Best way to study genome-wide gene expression?

Austin So (Hae-Jin) haejin at netinfo.ubc.caX
Sun Dec 10 19:49:20 EST 2000

It really depends on two things: how much money you have at your disposal
and what kind (quality and quantity) of information you are interested in.

Both microarray and SAGE actually require a lot of genomic sequence
information to be known in order to be used to their fullest
potential...though you can get a lot of information from both.

You can't identify SAGE tags unless you have quite a bit of sequence
information, and the biggest drawback to SAGE is the depth in sequence
required in order to begin to pick out low copy messages and the cost or
your sequencing runs. Although this in itself is not too bad, the problems
occur when there isn't a unique tag for every gene, which you can't sort out
if you have no sequence information. But you could just simply go back to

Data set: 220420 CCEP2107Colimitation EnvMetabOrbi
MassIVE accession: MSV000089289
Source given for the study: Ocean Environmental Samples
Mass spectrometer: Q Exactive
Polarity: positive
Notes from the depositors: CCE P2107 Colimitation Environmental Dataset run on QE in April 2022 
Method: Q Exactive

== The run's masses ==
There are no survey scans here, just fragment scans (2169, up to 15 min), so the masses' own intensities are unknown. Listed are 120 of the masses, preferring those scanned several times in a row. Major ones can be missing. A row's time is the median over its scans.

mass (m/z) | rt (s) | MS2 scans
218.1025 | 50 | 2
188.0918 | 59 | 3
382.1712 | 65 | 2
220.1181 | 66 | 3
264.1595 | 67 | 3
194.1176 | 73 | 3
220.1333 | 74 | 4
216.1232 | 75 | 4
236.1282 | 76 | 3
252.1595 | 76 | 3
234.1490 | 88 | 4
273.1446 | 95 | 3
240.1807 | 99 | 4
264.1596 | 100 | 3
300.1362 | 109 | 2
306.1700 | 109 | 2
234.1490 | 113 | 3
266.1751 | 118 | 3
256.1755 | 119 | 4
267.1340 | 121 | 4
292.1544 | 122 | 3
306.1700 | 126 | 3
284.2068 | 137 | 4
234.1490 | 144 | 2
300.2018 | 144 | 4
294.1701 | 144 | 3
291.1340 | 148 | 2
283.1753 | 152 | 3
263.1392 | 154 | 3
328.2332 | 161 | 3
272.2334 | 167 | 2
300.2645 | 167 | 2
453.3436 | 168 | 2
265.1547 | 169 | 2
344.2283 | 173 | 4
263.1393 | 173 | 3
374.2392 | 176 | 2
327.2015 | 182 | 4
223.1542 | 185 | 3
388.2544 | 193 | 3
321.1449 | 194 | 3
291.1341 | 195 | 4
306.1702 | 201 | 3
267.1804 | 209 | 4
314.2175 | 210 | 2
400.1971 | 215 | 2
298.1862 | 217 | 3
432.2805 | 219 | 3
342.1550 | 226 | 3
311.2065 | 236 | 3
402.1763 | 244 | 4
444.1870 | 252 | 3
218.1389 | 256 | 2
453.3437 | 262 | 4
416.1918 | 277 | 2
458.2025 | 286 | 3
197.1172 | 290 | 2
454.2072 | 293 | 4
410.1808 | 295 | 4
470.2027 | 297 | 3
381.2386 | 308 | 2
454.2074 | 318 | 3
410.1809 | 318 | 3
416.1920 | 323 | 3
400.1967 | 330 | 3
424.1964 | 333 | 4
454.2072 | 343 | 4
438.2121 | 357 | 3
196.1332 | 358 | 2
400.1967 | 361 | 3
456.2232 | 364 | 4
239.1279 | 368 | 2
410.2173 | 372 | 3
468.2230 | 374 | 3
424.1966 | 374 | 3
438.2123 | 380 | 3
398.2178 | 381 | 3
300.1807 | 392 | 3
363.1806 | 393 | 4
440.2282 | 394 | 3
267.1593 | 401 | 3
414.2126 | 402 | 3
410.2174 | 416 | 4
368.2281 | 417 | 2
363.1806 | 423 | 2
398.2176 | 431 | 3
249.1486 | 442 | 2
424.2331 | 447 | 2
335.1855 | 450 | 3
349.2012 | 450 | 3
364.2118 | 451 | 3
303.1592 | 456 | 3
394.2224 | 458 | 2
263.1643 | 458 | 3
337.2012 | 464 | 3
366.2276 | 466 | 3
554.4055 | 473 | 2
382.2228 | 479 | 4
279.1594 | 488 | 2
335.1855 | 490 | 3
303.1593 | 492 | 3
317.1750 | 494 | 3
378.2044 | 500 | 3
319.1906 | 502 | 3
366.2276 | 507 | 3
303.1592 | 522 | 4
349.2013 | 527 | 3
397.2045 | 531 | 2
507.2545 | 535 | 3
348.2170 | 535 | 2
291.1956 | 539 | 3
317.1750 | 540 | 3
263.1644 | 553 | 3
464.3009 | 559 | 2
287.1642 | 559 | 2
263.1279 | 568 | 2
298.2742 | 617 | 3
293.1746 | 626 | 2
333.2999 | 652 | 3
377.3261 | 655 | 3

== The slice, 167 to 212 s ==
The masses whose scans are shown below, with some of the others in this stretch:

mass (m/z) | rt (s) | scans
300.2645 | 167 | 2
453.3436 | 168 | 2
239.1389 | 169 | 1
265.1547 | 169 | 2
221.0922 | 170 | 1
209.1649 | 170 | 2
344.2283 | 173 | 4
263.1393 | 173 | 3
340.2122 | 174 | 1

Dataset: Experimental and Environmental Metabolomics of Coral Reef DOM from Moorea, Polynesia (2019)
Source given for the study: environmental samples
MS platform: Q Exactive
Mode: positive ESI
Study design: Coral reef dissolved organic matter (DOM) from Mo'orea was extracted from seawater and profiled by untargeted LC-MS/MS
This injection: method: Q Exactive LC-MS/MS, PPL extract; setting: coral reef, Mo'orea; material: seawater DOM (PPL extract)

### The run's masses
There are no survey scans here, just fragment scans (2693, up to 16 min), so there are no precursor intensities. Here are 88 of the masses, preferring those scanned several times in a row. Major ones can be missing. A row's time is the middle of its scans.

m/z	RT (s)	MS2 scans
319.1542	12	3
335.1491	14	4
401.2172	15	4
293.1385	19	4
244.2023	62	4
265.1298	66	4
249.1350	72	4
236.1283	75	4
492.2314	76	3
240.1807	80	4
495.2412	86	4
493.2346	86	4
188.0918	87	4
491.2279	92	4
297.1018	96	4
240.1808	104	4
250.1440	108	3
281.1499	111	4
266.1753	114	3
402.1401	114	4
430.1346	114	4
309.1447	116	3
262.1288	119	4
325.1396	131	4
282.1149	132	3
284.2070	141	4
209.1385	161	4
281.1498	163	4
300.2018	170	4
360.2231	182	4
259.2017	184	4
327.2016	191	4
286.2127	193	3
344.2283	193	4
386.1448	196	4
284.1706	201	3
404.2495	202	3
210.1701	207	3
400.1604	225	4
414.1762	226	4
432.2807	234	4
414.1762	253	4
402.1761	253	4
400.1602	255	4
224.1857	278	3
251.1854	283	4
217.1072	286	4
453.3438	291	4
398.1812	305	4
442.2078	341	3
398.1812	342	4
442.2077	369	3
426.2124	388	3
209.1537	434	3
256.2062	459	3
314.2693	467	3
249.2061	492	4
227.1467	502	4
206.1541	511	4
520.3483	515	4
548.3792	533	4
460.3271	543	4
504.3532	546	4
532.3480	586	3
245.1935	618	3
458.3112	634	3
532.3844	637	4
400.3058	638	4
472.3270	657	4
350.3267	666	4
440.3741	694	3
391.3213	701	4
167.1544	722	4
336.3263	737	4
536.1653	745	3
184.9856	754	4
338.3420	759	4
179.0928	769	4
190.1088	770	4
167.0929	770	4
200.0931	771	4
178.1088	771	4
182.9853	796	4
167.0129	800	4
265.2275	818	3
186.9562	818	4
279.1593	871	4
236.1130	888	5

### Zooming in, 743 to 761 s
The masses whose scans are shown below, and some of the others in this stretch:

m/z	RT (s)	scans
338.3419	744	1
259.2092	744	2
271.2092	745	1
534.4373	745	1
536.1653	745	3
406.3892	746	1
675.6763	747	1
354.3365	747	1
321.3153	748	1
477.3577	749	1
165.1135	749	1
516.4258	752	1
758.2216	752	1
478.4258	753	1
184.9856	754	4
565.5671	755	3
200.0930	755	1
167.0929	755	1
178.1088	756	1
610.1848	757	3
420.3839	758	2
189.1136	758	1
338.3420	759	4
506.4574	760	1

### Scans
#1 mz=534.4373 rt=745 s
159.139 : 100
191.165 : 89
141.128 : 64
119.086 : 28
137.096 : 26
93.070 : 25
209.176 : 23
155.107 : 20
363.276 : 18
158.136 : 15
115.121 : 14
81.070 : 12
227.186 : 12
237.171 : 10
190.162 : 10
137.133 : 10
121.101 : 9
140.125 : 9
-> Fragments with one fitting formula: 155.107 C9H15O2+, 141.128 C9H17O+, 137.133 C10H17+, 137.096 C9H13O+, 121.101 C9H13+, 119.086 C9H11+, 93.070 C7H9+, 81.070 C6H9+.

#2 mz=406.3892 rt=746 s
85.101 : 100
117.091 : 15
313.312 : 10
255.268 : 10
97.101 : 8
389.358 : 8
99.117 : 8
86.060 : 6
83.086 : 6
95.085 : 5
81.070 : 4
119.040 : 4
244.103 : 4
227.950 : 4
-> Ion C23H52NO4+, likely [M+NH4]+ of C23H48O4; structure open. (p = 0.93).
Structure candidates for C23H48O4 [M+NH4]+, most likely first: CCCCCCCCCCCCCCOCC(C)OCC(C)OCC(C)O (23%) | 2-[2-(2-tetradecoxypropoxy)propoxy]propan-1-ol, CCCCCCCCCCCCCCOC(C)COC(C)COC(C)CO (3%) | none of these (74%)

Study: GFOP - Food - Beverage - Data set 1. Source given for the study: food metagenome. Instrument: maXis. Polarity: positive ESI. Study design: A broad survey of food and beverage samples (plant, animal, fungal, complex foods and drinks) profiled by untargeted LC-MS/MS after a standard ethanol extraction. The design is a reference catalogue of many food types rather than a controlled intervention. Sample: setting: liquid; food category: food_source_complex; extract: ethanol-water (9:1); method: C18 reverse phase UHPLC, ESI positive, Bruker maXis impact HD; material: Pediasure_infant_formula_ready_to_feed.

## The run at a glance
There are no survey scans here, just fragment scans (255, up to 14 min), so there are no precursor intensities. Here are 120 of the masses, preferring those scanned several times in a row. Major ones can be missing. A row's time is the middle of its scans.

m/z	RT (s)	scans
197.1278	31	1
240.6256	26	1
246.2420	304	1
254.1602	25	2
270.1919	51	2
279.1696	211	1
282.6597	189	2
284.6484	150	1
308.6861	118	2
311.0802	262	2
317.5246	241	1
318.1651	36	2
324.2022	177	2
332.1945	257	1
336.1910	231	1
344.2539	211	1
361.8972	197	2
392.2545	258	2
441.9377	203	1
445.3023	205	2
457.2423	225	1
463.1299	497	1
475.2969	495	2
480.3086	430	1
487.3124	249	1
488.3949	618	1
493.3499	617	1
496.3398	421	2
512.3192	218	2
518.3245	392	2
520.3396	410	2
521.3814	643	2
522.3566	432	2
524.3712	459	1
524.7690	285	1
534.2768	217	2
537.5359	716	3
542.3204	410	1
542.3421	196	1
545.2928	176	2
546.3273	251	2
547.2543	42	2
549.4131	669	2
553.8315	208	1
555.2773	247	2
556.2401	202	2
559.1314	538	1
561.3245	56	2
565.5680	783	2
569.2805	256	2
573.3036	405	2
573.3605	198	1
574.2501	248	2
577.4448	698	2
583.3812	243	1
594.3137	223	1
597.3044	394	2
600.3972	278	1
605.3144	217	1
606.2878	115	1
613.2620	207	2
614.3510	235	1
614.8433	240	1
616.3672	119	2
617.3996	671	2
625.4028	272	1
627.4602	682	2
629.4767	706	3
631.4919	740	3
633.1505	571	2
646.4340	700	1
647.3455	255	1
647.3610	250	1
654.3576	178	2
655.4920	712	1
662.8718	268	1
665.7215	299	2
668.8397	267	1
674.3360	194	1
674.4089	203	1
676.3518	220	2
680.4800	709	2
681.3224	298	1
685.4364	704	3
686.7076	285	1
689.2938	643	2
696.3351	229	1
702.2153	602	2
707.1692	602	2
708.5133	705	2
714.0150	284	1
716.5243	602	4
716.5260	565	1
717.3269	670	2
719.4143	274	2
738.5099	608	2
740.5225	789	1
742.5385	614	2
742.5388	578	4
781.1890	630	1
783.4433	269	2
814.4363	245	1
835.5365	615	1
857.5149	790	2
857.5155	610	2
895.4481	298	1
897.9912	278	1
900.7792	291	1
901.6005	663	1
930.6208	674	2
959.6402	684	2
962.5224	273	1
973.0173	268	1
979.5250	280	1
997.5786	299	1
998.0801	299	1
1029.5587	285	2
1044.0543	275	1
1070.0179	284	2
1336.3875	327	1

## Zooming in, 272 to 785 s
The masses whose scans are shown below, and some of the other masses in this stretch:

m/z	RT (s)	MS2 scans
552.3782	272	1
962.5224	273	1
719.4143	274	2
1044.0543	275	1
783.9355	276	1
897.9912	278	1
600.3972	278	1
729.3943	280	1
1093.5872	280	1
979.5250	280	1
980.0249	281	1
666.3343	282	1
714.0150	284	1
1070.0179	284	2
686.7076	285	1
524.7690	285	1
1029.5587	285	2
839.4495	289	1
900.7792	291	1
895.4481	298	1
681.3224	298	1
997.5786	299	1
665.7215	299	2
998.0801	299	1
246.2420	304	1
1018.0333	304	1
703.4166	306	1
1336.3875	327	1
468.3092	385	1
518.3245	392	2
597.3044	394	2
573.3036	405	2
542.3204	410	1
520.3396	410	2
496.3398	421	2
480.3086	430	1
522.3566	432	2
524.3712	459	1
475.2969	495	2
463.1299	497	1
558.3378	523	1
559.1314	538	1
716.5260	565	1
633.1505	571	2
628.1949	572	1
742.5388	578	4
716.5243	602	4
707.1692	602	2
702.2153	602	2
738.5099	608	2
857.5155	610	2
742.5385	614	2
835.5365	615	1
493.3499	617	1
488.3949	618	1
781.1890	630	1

your clone library, and pick out those clones that exhibit a change using
your SAGE tag...but then, you could have just done a subtractive libary,

The big drawback to microarrays is the overhead cost (at minimum, arrayer
and reader), but you are working with cDNA clones which allow you to simply
go back to your clone and check things out. And the fact of the matter is
that microarray data should really only be considered qualitative.

But there is no greater requirement for sequence information between the
two, and in fact among a lot of "global" expression tools.

"Melanie Chang" <Melanie_Chang2000 at> wrote in message
news:iJPY5.7663$c32.1213543 at
> Hi,
> I have recently relocated to a new company in the Bay Area and my boss
> me to look into setting up a genome-wide gene expression profiling
> The problem - we are working on human parasites, and none of their genomes
> have been sequenced so far or will be in the near future. Gene
> chips/microarrays are therefore out of question for the time being.
> What other technologies are out there that I should take a closer look at?
> have heard of LEAD, SAGE and TOGA (as done by DGT)? How solid do they
> perform and are they licensable? Are there better ways?

Austin P. So (Hae Jin)

Biotechnology Laboratory
University of British Columbia

E-mail: haejin at (under construction)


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